This has been a complete and absolute dismantling of the best team in the world by Australia’s newly rising line up.  It is South Africa’s turn now to counter punch.  If they do not then the game could well be over on day 4.

I wrote earlier about Graeme Smith’s retirement (  Nothing more needs to be said about that other than the fact that if South Africa ever needed something to play for on these final two days of the series they have it now.

A final comment: Faf du Plessis was quoted thusly in his press conference overnight on the topic of reverse swing:

“I must be honest, I was really surprised to see the ball reverse from their side,” du Plessis said.

“I think it was 27 overs when the ball started reversing, especially after rain and a wet outfield (from the day before). I was really surprised by that, so … let’s leave it at that.”

This sentiment was always going to arise after Warner’s comments in the lead up to the test match.  Whilst, du Plessis did not make a direct allegation against a particular player like Warner, in the interests of consistency I expect the ICC to have a look at the comments albeit I expect him to be exonerated.

Day 4 will again commence early to make up the time lost on Day 2.  The weather, according to the South African weather service, will be clear all day so we should have a full day of cricket to saviour.

Cricket: Graeme Smith retires

Graeme Smith, South Africa’s captain and opening batsman, has announced his retirement from cricket effective at at the end of this current test match at Newlands against Australia.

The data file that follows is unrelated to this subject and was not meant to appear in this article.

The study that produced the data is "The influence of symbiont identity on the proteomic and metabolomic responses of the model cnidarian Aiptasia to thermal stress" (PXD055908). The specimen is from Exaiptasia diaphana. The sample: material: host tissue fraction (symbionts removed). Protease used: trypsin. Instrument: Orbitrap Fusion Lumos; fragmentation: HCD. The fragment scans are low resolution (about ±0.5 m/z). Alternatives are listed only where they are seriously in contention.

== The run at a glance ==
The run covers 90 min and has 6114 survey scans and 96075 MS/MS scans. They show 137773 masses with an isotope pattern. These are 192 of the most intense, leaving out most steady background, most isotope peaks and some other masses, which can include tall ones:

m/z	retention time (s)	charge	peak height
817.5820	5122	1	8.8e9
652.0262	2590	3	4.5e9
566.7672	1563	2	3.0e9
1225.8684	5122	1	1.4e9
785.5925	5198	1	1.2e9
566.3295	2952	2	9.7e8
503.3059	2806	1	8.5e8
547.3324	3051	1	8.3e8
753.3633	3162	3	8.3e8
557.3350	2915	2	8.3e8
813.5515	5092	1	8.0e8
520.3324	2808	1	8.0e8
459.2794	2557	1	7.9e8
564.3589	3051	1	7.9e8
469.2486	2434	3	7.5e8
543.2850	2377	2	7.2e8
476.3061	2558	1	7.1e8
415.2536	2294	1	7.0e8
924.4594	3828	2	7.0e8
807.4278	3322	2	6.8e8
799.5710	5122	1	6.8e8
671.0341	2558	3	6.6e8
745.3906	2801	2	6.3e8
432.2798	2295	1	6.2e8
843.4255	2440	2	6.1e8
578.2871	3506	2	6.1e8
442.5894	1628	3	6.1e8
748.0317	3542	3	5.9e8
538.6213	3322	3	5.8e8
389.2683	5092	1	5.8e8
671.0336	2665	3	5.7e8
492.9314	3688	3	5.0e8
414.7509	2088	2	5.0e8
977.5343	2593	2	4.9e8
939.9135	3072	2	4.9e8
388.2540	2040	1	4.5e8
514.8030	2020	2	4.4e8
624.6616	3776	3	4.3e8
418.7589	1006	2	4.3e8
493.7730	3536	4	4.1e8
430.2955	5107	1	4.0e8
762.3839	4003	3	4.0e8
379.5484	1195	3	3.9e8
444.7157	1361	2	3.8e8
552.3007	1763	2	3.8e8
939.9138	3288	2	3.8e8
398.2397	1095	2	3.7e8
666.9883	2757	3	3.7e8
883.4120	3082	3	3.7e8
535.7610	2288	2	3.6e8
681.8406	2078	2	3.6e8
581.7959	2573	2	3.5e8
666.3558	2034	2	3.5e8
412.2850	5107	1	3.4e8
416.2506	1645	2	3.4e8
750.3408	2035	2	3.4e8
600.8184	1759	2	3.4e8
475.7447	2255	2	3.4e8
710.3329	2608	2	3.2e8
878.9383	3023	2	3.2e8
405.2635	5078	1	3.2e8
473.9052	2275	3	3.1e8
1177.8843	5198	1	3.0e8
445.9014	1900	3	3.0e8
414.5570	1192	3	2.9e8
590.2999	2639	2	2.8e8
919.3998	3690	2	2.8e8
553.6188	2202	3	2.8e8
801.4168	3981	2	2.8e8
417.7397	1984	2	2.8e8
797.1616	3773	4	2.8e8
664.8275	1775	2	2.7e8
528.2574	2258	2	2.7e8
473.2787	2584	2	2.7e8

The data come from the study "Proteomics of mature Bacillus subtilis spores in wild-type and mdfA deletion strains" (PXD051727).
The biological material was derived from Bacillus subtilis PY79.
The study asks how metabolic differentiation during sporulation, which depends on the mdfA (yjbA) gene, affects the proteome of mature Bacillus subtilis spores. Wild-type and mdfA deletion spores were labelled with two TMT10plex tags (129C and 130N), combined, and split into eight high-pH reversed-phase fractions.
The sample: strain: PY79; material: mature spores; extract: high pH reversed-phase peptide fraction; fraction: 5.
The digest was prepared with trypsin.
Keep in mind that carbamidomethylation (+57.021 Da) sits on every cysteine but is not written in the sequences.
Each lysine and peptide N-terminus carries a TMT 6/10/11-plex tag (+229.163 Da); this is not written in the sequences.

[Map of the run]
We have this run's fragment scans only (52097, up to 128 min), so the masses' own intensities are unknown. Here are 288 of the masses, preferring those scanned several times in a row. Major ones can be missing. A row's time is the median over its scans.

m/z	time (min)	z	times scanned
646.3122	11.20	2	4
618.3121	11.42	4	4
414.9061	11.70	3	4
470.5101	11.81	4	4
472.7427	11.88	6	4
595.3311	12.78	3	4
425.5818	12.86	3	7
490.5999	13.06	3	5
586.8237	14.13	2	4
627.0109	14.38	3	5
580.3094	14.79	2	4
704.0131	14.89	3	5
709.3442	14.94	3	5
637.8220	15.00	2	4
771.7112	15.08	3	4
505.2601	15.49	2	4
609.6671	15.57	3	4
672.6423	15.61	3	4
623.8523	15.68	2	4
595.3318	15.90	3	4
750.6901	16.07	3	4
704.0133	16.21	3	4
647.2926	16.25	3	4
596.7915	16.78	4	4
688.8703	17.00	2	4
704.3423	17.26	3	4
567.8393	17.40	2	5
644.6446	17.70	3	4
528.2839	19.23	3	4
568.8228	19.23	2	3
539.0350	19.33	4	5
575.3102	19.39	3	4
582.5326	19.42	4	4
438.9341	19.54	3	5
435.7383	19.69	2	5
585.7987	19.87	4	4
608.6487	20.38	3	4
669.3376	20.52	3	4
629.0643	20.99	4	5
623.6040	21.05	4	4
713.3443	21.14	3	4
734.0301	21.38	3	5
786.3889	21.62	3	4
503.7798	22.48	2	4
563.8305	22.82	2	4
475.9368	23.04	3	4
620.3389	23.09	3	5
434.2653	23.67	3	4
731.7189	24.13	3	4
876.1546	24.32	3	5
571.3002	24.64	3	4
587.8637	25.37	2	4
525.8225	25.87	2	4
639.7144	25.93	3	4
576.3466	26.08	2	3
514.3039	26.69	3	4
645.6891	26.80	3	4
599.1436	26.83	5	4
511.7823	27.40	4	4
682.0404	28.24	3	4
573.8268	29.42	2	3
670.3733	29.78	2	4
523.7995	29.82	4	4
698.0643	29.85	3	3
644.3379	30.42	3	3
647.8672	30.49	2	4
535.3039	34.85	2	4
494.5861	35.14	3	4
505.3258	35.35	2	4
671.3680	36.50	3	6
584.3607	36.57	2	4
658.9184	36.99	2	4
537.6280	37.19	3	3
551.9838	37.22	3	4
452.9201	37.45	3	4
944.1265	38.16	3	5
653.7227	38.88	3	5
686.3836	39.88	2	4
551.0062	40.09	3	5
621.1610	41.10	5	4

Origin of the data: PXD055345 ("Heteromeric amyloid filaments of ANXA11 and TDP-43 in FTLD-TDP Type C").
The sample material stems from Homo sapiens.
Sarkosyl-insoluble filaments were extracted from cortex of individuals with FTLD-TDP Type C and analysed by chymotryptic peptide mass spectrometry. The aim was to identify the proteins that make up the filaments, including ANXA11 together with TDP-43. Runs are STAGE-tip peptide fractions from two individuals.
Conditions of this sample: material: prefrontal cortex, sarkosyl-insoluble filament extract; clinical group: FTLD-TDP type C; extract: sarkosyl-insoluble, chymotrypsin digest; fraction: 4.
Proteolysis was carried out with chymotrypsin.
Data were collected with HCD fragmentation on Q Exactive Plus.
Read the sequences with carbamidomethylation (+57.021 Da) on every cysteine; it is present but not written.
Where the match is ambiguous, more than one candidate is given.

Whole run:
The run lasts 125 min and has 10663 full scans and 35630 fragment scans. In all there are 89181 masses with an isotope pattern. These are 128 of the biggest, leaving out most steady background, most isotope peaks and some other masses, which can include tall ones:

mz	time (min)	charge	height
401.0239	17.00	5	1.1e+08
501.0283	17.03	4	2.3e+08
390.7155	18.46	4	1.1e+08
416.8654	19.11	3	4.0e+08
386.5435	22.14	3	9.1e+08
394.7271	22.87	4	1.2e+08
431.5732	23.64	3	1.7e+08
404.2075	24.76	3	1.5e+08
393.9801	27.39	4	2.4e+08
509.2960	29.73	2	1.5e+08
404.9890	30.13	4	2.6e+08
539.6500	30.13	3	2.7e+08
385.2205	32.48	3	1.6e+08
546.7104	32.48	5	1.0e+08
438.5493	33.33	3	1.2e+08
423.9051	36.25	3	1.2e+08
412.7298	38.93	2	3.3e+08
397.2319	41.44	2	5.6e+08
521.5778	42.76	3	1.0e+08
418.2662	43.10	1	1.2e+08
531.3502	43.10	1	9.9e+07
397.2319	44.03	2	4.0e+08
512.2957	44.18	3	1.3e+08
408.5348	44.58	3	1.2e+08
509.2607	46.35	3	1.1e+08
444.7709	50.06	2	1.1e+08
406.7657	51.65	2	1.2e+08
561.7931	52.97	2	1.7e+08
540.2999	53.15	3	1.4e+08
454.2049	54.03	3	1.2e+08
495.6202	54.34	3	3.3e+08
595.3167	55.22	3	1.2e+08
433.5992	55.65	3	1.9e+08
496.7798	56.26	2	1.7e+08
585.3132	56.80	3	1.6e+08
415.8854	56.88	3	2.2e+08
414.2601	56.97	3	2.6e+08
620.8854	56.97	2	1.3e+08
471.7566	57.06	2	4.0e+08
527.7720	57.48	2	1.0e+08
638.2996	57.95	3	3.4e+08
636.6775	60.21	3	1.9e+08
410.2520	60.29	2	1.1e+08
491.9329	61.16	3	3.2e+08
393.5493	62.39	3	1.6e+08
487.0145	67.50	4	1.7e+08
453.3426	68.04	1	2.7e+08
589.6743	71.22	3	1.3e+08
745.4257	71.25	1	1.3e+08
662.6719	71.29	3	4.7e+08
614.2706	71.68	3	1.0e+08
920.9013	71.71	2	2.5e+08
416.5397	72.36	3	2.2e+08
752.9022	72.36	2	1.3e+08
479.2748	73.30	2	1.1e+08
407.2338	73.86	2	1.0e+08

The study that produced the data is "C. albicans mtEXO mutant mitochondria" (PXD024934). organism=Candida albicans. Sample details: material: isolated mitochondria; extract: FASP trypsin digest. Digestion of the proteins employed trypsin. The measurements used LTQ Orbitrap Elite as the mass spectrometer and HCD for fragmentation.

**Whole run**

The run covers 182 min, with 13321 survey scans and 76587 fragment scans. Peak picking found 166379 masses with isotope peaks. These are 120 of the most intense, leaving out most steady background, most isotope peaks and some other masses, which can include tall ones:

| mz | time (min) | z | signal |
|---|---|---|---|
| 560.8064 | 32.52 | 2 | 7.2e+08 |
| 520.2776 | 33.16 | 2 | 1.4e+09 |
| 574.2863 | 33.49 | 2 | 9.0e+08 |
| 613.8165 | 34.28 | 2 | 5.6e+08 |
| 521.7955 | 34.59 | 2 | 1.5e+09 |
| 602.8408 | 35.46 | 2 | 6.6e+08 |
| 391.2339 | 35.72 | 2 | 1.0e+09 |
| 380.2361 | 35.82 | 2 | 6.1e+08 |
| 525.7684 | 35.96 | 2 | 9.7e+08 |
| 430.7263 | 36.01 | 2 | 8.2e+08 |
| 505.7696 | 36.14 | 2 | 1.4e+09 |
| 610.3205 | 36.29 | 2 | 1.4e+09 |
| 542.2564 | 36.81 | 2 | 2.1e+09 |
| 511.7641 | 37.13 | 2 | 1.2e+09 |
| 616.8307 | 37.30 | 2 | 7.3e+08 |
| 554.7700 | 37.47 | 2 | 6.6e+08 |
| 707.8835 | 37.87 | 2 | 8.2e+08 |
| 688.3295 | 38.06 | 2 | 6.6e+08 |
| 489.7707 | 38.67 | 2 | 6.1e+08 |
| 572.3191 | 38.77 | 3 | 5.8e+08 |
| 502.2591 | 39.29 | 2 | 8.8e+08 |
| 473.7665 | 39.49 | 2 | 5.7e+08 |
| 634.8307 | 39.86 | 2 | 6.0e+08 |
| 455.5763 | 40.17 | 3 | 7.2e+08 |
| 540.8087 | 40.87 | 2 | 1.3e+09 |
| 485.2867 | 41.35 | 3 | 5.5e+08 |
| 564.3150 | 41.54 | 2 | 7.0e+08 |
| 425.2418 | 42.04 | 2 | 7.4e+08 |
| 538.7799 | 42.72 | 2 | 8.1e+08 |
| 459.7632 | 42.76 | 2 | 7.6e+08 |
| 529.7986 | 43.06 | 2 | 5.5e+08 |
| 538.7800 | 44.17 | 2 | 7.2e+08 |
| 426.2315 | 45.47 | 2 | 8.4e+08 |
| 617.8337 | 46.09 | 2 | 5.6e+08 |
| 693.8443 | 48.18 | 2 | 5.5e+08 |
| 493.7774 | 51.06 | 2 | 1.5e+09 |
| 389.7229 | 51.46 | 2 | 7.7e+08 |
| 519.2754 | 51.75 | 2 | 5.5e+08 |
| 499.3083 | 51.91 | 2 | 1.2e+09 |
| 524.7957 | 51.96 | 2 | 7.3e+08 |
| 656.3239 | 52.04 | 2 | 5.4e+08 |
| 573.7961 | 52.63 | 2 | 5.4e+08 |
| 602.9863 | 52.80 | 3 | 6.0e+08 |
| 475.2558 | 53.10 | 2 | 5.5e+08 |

He said of his decision:

“This has been the most difficult decision I have ever had to make in my life. It’s a decision that I have been considering since my ankle surgery in April last year. I have a young family to consider, and I felt that retiring at Newlands would be the best way to end it because I have called this place home since I was 18 years-old.

“I have always been someone who has left everything out there on the field for my team and for my country. I’m extremely honoured and proud to have had the privilege to lead so many wonderful players and to have been a part of building the Proteas culture to what it is today. It is a culture that every player can be, and is, immensely proud of,” Smith continued.

“I would like to express my deepest gratitude to the support from my parents and brother, my wife and children, my friends, my sponsors, my fans and to Cricket South Africa. I thank and honour the players who I have played with and those who have supported me and helped me to be the person and captain I am today. I have been fortunate to have had many highs, amongst them leading and being part of the best Test team in the world. I will cherish these memories for the rest of my life. Thank you from the bottom of my heart. I bid my career a fond yet sad farewell,” the 33-year-old added.

Two memories of Smith’s career immediately spring to mind as a fan from Australia: the first showed his absolute devotion to the cause of South African cricket when he came out to bat with a broken hand in Sydney in 2006 and the second showed his utmost respect for the game when he organised an honour guard for the retiring Ricky Ponting at Perth in 2011.

He did not have the best or most attractive of techniques but when he got in he was very hard to get out and his record shows his penchant for big runs.

As a captain he played a massive part in bringing the Proteas to the top of world cricket, particularly in the test arena.

Just like Jacques Kallis in the series before this one, this is a sad farewell to a giant of the game and another hint at a time for regeneration in cricket in the Cape.

Thank you for the memories Mr Smith.

PostScript: Already I am reading smug comments from Australian fans to the effect that Australia and Mitchell Johnson have “caused” another retirement. Such comments are not unseemly but arrogant. Can we let this great player retire on his own terms without the hyperbole please?